Experts recommend that you change your front door lock approximately every five years, but how do you do it? Many thefts occur at home because the intruder has somehow obtained the key to your home. While cost may always be a factor when you are purchasing an object, it is a wise idea to not be frugal in so far as your locks are concerned. The costs of securing your home by changing your locks is not as expensive as you think it is, and it will be worth it given the substantial risks that you may face if you don’t change the locks to your house.
When you are changing your locks, keep in mind that replacing the cylinder rather than the lock itself may change the lock. Changing your cylinder means that you will only be replacing the entryway of your keys. Replacing your cylinder is a quicker and a more cost effective way of changing your entry way into your home. If you absolutely have to change your lock, you should keep in mind that most residences have either a latch bolt or a dead bolt. If you want to make your home more secure, then you should use a dead bolt or a multi-point lock because they are usually the most effective means of keeping your place secure. Otherwise, there are a few things to keep in mind when either replacing or putting in a new key lock:
First, you should know that it is important for your locks to meet the standard. In the United States, the American National Standards Institute (ANSI) and Builders Hardware Manufacturer Association (BHMA) developed standards to guarantee that locks meet certain standards and features. They focus particularly on grade levels and set standards for different items. The grades are 1, 2, or 3, and 1 is the highest. Progressive levels of performance define each of the applicable ANS/BHMA standard levels. The product number may sometimes help you determine what grade your product falls under. The numbering system is helpful for allowing you to identify what type of material is predominantly used in your lock, the category your product belongs to, and the specific function of your hardware system.
Identifying the type and content of your lock is the next important step in so far as the standards are concerned. ANSI and BHMA created standards for Mortise locks and latches, Master Keying Systems, and high security cylinders. The product codes aforementioned will allow you to identify the types of standard that you will need to look for when you purchase your lock. Usually the type of product you will buy needs to be matched with the type of door that you have. External timber doors can be secured using a night latch with a rim cylinder, which locks itself automatically when the door is shut. The cylinder night latch can be opened with a key from the outside, but can be closed and locked from the inside using a locking button. Should you decide to install this, be aware that a cylinder night latch is not amongst the most secure, because it is one of the most easily broken into. If you have a PVCu or composite door, which usually has a wooden interior, then you will need to upgrade the euro profile cylinder in the multi-point lock. After you identify the type of specific product that you will need for your door, understand the content type. Knowing your content will help you learn about the types of resistance your type of lock might encounter. If you need a Mortise lock, which require a rectangular hole in the door edge for installation, you will deal with twisting and forced entry. This is why you will have to know how many blows your lock will have to withstand. High security lock cylinders, which have a key control system which prevents unauthorized copies to be made is available with these types, and they must meet pick-resistance and drill-resistance standards.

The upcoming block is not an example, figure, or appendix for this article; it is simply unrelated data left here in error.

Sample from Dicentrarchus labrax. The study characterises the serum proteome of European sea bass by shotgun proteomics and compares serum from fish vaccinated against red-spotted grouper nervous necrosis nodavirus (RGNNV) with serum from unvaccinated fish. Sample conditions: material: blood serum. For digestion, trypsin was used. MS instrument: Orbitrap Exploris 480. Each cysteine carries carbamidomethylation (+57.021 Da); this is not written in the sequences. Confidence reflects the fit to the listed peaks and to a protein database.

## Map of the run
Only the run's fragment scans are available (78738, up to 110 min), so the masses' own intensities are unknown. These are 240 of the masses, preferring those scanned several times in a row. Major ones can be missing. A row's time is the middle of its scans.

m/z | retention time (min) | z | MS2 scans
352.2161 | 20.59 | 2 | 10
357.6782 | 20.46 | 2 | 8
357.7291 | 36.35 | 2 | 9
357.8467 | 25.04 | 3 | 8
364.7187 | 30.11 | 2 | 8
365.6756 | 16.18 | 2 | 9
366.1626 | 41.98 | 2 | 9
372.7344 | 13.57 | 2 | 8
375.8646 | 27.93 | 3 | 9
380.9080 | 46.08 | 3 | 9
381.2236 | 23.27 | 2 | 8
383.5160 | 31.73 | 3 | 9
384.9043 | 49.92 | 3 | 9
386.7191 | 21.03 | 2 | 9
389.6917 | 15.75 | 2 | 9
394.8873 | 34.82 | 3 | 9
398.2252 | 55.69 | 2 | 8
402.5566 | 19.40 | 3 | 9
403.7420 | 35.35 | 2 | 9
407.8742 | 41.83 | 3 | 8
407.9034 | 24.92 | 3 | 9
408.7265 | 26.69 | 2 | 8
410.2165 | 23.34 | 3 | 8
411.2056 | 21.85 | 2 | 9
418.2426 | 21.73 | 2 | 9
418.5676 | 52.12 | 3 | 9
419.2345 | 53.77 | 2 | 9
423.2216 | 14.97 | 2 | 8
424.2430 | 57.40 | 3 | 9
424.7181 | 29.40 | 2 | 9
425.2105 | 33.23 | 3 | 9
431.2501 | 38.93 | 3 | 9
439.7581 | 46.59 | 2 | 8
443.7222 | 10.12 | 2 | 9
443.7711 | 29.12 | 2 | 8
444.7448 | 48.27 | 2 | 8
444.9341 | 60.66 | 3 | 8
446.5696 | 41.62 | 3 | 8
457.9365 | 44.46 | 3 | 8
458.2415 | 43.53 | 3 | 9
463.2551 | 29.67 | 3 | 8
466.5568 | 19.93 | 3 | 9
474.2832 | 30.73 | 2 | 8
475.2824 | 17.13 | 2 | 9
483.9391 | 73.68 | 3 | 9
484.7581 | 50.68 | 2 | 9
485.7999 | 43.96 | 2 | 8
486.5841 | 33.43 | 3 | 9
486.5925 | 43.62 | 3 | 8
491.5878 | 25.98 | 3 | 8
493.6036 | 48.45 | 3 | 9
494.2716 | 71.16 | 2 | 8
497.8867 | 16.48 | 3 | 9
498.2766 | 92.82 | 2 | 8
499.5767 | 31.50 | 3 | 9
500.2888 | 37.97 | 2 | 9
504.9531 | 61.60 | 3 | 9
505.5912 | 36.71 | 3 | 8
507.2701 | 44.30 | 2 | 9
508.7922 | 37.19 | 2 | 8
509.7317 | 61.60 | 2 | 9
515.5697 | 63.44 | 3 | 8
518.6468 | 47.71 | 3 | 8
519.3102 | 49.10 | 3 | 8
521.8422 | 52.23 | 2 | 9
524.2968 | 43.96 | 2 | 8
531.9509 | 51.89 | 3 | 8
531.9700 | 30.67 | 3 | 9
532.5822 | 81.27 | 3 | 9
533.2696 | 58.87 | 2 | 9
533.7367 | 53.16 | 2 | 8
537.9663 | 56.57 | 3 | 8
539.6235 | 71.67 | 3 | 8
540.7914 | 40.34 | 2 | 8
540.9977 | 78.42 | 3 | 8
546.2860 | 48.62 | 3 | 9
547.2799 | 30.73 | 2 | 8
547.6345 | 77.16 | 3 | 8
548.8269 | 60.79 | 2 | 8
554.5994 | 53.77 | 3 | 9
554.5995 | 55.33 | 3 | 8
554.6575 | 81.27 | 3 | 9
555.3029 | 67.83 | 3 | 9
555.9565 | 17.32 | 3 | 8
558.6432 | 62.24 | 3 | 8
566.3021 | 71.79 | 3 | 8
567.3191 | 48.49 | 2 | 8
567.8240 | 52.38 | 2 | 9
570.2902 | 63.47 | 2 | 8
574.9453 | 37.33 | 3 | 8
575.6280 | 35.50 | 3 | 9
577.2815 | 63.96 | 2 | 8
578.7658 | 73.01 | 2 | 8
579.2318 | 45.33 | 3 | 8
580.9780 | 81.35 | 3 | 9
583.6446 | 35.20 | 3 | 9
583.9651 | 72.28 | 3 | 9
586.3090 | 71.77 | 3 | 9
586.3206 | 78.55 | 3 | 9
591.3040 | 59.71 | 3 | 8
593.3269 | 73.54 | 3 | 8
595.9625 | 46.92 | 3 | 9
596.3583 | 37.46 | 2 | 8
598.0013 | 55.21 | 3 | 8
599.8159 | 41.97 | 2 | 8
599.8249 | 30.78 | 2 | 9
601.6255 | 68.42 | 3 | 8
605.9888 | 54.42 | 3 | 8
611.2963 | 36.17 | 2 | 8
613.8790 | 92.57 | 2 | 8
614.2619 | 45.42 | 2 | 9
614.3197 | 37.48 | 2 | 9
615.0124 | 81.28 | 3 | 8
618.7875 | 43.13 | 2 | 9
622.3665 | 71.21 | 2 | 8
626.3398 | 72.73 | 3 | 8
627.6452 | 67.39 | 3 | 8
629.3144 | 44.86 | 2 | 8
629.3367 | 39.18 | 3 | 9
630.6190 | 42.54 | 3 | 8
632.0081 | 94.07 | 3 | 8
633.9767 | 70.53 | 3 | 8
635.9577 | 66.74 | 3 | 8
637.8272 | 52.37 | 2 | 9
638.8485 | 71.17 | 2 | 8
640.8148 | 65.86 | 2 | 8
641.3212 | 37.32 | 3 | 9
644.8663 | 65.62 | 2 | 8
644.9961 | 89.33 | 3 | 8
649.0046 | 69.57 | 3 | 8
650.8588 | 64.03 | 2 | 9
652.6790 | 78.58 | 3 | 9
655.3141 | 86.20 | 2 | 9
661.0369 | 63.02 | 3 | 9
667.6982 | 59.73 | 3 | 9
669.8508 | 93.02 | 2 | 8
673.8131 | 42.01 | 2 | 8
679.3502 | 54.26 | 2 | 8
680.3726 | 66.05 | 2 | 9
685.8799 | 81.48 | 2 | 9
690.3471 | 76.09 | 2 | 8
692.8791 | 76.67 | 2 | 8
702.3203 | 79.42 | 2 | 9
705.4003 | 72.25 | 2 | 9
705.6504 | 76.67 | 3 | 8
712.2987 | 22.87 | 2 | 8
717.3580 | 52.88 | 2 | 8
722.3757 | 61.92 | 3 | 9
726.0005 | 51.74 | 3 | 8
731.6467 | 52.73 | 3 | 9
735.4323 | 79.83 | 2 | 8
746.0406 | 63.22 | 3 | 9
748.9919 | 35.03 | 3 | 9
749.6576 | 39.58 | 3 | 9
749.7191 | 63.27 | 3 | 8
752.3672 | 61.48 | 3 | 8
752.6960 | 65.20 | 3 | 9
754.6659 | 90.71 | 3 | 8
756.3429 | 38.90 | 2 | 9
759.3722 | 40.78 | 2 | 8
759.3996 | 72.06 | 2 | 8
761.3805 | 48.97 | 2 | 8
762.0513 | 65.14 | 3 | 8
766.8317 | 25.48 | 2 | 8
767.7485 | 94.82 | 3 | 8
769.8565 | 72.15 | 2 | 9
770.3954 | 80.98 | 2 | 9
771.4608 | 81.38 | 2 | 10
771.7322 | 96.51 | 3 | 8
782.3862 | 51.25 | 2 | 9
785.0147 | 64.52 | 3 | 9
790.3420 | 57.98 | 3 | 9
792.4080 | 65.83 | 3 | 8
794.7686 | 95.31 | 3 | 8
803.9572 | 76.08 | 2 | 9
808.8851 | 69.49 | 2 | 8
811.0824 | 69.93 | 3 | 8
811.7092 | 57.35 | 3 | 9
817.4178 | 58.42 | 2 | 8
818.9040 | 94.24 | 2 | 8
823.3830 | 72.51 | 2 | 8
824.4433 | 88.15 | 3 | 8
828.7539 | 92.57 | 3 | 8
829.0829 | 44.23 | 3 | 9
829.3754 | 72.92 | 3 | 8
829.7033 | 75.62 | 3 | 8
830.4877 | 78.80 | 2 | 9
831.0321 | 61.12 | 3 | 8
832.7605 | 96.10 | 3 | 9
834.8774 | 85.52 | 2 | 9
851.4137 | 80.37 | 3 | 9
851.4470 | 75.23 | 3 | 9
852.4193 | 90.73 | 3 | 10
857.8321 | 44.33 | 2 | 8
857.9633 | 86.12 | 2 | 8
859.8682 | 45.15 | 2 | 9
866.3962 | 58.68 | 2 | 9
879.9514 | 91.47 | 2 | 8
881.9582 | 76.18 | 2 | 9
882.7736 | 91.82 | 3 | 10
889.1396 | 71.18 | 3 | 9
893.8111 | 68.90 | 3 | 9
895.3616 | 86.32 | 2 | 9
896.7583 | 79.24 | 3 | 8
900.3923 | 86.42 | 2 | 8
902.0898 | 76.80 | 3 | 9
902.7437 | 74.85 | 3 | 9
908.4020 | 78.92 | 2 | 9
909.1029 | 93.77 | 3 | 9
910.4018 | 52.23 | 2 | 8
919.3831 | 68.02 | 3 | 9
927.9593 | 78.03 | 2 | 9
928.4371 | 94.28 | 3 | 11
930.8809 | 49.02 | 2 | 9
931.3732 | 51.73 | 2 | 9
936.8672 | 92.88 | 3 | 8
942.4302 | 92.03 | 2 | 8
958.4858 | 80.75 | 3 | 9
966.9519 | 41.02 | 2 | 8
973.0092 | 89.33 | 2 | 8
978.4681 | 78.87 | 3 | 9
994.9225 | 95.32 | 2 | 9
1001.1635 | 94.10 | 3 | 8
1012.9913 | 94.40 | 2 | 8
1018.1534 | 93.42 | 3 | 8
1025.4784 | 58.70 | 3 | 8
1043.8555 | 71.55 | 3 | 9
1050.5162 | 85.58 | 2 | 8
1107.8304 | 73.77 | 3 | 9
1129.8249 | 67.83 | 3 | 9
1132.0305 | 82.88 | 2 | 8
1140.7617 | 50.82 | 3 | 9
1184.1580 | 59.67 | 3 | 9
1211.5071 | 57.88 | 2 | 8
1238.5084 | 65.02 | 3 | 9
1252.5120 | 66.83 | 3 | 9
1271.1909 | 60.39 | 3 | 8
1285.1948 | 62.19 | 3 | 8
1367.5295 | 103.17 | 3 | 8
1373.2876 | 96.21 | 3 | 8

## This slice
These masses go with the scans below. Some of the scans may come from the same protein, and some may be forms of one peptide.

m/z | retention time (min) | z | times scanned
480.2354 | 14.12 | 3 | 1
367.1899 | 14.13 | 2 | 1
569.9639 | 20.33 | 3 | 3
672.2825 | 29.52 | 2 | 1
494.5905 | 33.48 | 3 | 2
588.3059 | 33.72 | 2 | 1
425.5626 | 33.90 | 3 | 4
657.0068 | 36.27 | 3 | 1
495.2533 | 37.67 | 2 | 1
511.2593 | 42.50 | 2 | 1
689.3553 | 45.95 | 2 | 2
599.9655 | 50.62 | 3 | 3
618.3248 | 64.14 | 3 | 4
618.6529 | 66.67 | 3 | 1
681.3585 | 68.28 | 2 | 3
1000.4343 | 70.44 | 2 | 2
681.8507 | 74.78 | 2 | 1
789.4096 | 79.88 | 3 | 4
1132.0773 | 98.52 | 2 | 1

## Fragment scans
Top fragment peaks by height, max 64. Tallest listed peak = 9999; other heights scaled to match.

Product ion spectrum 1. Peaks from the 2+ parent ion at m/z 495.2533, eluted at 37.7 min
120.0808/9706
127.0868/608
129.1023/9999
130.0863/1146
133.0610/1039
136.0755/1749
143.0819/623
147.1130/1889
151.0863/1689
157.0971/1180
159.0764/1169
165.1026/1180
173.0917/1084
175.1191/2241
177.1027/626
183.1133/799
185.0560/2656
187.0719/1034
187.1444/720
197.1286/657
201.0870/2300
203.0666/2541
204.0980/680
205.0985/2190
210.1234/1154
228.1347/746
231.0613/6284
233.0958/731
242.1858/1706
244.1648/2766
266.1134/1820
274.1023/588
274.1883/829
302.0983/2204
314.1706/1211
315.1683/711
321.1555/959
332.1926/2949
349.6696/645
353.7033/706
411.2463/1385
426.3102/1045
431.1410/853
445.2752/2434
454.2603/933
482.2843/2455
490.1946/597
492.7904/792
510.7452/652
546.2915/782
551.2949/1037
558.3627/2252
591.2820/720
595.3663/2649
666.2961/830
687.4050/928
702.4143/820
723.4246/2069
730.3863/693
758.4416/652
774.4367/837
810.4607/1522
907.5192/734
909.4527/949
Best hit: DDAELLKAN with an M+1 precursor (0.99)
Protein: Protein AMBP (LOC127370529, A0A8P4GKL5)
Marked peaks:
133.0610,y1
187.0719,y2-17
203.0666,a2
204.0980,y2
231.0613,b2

After you figure out the type, content, and size of your lock, remember that it is important to have the necessary tools handy. Have a measuring tape handy, and measure the backset of your doorknob or deadbolt by measuring the door to the center of the doorknob, measurements are usually a little bit more than 2 ½ inches. Thereafter have a screwdriver handy to back out the old screws and secure the other half. Watch out! If you let the door close, a blade will be needed to unlatch your door. Once you’re done with that, remove the doorknob, latch or deadbolt by removing the two screws in the edge of the door that secures it. If your brand is the same as the old one, you may skip this step. A small splinter of wood may be helpful if you can’t match up the old and new screws. Alternatively, longer screws with identical heads may be used to seat the screws properly and hold the door. The removal process is the reverse of the installation process, and you may find the best instructions on the manual provided by your product, if one is included at the time of purchase.
Lastly, remember other circumstances when you buy your locks. If you are a tenant remember that there are some rules and regulations that you may abide by. If you fail to thoroughly investigate what is not acceptable, you may be subjected to penalties and violations set forth by your landlord. This is why it is important to get in touch with your landlord in writing before you make a decision to alter the locks to your apartment. If your landlord does not oblige with your concerns after a written request is sent out, then your landlord may be held liable if there is a forced entry in at your place of residence. Otherwise, you may go ahead and replace your locks so old tenants do not have access to your new residence. Another rule of thumb is to buy your locks to suit your personal circumstances, so if you are securing locks for the elderly then you should buy locks that will be easier for them to unlock when they need to; likewise, if you have children, you should buy locks that are not easily unlocked by children. Good luck and get going to secure your home!